by Dr. C.H. Weaver M.D. updated 6/2019
PARP Inhibitors are increasingly used to treat women with ovarian or breast cancer with specific genomic defects that prevent them from repairing DNA which results in cancer. Approximately 1 in 4 men with prostate cancer appear to have similar defects in DNA repair and can benefit from treatment with a PARP Inhibitor. Doctors reported at the 2019 American Society of Clinical Oncology annual meeting that the PARP Inhibitor Lynparza delayed progression of prostate cancer for a median of 8.3 months and 35% of men with refractory cancer remained free of progression for more than a year.
About Lynparza (olaparib)
Lynparza is a poly (ADP-ribose) polymerase (PARP) inhibitor. The PARP enzyme plays a role in DNA repair, including the repair of DNA damage from chemotherapy. Precision cancer medicines that target and inhibit this enzyme may contribute to cancer cell death and increased sensitivity to chemotherapy and are called PARP inhibitors. By blocking this enzyme, DNA inside the cancerous cells is less likely to be repaired, leading to cell death and possibly a slow-down or stoppage of tumor growth. PARP inhibitors have anticancer activity in a number of cancers including selected patients with ovarian, fallopian tube, or primary peritoneal cancer, pancreatic, breast, and prostate cancer.
Lynparza was the world’s first drug to reach the market targeted against inherited cancer mutations, and was found to benefit as many as a third of patients with prostate cancer, including many who did not inherit cancer genes but whose cancers had acquired defects in DNA repair according to initial study results released in the New England Journal of Medicine in 2015.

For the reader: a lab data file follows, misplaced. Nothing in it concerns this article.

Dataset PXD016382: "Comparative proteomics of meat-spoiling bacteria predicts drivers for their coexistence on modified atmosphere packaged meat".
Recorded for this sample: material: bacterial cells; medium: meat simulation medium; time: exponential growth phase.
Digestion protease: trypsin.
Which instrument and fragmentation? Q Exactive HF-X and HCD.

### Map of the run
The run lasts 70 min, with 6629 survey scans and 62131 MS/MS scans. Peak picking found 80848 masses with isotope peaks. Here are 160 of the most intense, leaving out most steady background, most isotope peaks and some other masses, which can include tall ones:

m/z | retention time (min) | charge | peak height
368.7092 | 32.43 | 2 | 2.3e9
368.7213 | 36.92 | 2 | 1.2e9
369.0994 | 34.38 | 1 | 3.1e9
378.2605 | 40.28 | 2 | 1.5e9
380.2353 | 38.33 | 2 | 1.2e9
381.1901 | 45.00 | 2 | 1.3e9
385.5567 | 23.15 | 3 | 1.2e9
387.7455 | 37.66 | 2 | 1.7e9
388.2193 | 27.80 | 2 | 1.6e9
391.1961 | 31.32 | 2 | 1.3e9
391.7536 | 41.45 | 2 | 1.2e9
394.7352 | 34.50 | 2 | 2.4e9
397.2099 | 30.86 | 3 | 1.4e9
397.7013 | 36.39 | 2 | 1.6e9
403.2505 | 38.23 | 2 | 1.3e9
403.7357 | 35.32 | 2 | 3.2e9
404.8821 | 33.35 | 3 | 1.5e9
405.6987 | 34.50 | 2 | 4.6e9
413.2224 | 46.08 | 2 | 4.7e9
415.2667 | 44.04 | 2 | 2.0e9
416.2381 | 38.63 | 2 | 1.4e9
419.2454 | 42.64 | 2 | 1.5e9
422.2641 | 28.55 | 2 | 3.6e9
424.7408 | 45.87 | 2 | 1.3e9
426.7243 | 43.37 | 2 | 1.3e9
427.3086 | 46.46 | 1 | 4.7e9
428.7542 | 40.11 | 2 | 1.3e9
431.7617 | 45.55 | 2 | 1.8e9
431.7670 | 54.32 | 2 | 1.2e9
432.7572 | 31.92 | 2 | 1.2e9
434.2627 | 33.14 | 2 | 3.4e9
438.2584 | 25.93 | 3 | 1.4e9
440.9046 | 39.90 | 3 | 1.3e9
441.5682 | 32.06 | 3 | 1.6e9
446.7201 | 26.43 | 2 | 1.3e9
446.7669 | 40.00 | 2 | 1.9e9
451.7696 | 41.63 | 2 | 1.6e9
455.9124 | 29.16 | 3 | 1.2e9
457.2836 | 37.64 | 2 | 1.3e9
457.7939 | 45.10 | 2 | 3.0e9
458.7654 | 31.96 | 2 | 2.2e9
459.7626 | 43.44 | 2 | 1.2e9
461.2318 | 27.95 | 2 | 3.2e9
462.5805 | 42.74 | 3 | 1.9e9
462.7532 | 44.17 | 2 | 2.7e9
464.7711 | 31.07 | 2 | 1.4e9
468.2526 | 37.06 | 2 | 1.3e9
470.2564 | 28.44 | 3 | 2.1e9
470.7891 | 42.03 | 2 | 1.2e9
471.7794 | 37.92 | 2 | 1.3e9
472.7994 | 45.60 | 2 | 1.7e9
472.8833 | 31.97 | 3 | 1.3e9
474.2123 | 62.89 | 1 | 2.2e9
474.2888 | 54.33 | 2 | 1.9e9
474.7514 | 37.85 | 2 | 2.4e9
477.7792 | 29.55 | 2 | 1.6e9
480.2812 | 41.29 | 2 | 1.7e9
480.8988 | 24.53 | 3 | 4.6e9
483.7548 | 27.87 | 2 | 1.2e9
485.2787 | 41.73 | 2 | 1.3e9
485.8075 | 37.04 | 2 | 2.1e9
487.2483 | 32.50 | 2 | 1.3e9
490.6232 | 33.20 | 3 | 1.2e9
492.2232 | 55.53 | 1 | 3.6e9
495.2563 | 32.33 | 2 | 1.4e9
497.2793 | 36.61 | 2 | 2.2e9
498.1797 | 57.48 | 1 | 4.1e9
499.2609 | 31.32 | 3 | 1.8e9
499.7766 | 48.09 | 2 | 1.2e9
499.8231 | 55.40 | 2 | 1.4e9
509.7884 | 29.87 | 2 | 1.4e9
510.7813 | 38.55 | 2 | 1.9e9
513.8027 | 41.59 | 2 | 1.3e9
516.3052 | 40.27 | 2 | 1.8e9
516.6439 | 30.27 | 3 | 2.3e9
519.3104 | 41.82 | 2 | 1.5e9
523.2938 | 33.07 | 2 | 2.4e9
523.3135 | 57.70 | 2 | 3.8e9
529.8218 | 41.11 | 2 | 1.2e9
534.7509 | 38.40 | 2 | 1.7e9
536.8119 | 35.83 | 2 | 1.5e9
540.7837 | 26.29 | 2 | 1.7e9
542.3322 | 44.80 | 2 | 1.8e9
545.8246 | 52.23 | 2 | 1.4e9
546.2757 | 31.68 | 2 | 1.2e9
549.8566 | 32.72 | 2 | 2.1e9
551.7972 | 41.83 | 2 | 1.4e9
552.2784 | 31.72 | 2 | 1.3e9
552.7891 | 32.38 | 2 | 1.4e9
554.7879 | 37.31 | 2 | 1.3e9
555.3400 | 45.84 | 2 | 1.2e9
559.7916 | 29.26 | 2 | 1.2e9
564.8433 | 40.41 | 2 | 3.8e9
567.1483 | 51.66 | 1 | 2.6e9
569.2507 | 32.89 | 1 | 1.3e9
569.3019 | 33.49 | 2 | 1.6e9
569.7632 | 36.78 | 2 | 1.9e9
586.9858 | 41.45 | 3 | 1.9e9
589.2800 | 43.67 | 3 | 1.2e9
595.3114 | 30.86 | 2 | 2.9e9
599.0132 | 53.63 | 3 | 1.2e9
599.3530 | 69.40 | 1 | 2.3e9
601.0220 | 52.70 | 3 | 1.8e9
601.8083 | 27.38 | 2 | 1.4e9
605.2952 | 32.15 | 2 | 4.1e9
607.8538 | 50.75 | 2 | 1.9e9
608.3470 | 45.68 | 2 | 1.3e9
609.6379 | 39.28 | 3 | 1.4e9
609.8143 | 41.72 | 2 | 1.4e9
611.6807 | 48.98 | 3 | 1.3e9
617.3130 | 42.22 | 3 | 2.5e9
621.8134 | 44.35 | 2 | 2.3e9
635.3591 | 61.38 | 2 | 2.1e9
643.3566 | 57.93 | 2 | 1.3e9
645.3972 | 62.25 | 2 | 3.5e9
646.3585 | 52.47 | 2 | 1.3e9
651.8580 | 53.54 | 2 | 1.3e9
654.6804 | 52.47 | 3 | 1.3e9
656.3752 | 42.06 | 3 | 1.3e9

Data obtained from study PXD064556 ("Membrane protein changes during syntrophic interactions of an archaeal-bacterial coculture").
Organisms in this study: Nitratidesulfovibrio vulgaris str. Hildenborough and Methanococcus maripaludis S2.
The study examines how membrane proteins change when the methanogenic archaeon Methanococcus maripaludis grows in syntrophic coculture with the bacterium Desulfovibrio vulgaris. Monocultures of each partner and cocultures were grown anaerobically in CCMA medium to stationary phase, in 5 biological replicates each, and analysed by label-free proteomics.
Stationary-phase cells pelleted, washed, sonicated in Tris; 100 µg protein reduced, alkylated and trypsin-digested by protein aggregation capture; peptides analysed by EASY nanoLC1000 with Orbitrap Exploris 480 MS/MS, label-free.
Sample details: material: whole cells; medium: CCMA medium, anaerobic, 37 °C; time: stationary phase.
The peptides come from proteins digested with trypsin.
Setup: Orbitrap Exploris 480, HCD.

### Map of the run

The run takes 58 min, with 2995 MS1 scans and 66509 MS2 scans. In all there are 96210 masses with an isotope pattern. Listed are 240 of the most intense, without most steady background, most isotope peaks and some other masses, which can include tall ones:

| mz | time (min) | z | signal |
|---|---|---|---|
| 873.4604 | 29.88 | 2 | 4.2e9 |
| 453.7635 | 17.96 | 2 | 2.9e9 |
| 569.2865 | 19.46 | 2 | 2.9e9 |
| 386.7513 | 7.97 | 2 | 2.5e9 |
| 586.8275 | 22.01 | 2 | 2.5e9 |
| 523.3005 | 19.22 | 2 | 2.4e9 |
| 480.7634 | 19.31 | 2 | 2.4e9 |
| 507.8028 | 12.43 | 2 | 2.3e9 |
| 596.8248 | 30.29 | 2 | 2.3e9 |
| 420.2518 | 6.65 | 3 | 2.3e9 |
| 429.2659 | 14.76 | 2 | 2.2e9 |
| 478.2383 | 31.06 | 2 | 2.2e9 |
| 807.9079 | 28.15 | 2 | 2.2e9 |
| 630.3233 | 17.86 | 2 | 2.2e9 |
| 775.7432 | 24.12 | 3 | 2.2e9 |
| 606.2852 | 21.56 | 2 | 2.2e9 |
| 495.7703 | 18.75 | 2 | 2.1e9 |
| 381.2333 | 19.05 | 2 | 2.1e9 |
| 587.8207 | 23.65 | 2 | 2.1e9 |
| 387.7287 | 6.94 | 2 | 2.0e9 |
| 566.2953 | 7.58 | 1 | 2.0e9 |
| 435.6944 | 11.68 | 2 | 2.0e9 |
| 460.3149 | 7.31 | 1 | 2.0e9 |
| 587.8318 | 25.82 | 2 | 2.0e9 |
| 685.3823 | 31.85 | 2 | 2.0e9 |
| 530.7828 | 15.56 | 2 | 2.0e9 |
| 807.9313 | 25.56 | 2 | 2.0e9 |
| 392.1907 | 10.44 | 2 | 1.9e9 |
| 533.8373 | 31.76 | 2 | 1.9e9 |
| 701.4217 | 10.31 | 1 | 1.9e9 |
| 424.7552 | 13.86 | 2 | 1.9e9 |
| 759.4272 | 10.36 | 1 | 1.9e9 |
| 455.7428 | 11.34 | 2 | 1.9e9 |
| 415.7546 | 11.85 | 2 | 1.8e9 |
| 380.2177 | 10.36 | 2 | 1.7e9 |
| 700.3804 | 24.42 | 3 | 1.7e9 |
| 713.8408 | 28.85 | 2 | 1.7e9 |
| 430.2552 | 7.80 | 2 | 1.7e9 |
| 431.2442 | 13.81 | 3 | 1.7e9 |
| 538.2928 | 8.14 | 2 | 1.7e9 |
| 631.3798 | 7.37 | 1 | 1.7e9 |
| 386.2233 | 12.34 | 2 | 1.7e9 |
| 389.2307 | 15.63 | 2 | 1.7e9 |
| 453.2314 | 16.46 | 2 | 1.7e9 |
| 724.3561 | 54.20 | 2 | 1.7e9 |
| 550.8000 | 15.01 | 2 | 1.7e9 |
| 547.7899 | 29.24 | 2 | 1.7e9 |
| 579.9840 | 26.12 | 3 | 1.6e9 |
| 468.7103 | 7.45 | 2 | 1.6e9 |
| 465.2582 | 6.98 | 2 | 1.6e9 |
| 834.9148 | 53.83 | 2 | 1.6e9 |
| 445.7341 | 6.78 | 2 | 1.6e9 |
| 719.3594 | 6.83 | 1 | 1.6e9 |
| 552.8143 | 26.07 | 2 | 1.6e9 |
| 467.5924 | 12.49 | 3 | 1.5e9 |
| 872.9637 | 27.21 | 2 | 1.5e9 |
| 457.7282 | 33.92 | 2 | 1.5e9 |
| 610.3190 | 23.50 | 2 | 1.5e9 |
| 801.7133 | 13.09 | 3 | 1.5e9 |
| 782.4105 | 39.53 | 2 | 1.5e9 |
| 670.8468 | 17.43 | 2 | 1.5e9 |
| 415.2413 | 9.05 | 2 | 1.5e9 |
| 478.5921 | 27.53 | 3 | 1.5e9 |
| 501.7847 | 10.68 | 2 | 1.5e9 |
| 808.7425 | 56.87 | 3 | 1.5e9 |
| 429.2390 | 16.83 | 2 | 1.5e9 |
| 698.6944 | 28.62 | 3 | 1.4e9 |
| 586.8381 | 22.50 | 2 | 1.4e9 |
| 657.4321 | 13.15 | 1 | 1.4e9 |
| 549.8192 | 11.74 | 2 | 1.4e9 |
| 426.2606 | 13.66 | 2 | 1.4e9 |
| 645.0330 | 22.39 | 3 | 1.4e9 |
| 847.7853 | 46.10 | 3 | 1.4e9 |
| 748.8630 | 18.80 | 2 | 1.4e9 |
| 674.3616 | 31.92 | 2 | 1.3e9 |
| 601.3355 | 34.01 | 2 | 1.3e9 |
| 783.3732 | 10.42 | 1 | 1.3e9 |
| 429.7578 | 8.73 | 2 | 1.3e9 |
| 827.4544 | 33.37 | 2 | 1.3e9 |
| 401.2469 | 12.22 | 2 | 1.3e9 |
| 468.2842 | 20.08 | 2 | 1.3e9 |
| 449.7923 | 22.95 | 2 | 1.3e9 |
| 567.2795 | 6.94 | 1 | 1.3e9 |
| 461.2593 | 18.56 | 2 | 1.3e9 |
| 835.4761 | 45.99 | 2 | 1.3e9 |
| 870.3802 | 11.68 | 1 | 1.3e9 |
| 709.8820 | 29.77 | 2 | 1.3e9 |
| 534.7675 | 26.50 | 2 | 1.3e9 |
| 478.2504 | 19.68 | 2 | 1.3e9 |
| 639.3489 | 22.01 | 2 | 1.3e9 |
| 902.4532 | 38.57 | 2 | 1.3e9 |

In that trial, 49 men with treatment-resistant, advanced prostate cancer received Lynparza, and 16 of them (33%) responded, as defined by a set of clinical criteria. Lynparza stopped prostate cancer growth, generating lasting falls in prostate specific antigen (PSA) levels, falls in circulating cancer cell counts in the blood, and radiological responses on CT scans and MRI.
The clinical trial found that up to 30% of men with advanced prostate cancer with defects in their systems for repairing DNA detected by genomic testing – and that these responded particularly well to Lynparza.
The results of the trial led to the TOPARP-B clinical trial in which only men whose prostate cancers had detectable DNA repair mutations were treated with Lynparza.
The objective of the TOPARP-B clinical trial was to determine how effective Lynparza was in men with mutations in any genes known to have a role in repairing DNA – including BRCA1 and 2. All men enrolled in the trial had advanced diseased that had progressed on androgen deprivation therapy, 99% had received Taxotere, 90% Zytiga, Xtandi, and 38% Jevtana.
The researchers initially evaluated the prostate cancers of 592 men and found that 27 per cent had alterations in one or more genes linked to repairing damaged DNA. BRCA mutations were by far the most common mutation and were found in 33 per cent of the cancers with a DNA repair mutation. Other common DNA repair mutations were the genes ATM, CDK12, CHEK2 and PALB2.
After screening and evaluation, they enrolled 98 patients with the DNA repair mutations onto the trial evaluating treatment with Lynparza.
The overall response rate to treatment was 54%. Among 30 men with confirmed mutations in BRCA 1/2 alterations, 83.3% responded to treatment, and 57.1% with PALB2 alterations responded to the treatment. Lynparza delayed cancer progression an average of 5.5 months
- Mateo J, Carreira S, Sandhu S, et al. DNA-Repair Defects and Olaparib in Metastatic Prostate Cancer. The New England Journal of Medicine. 373:1697-1708. October 29, 2015.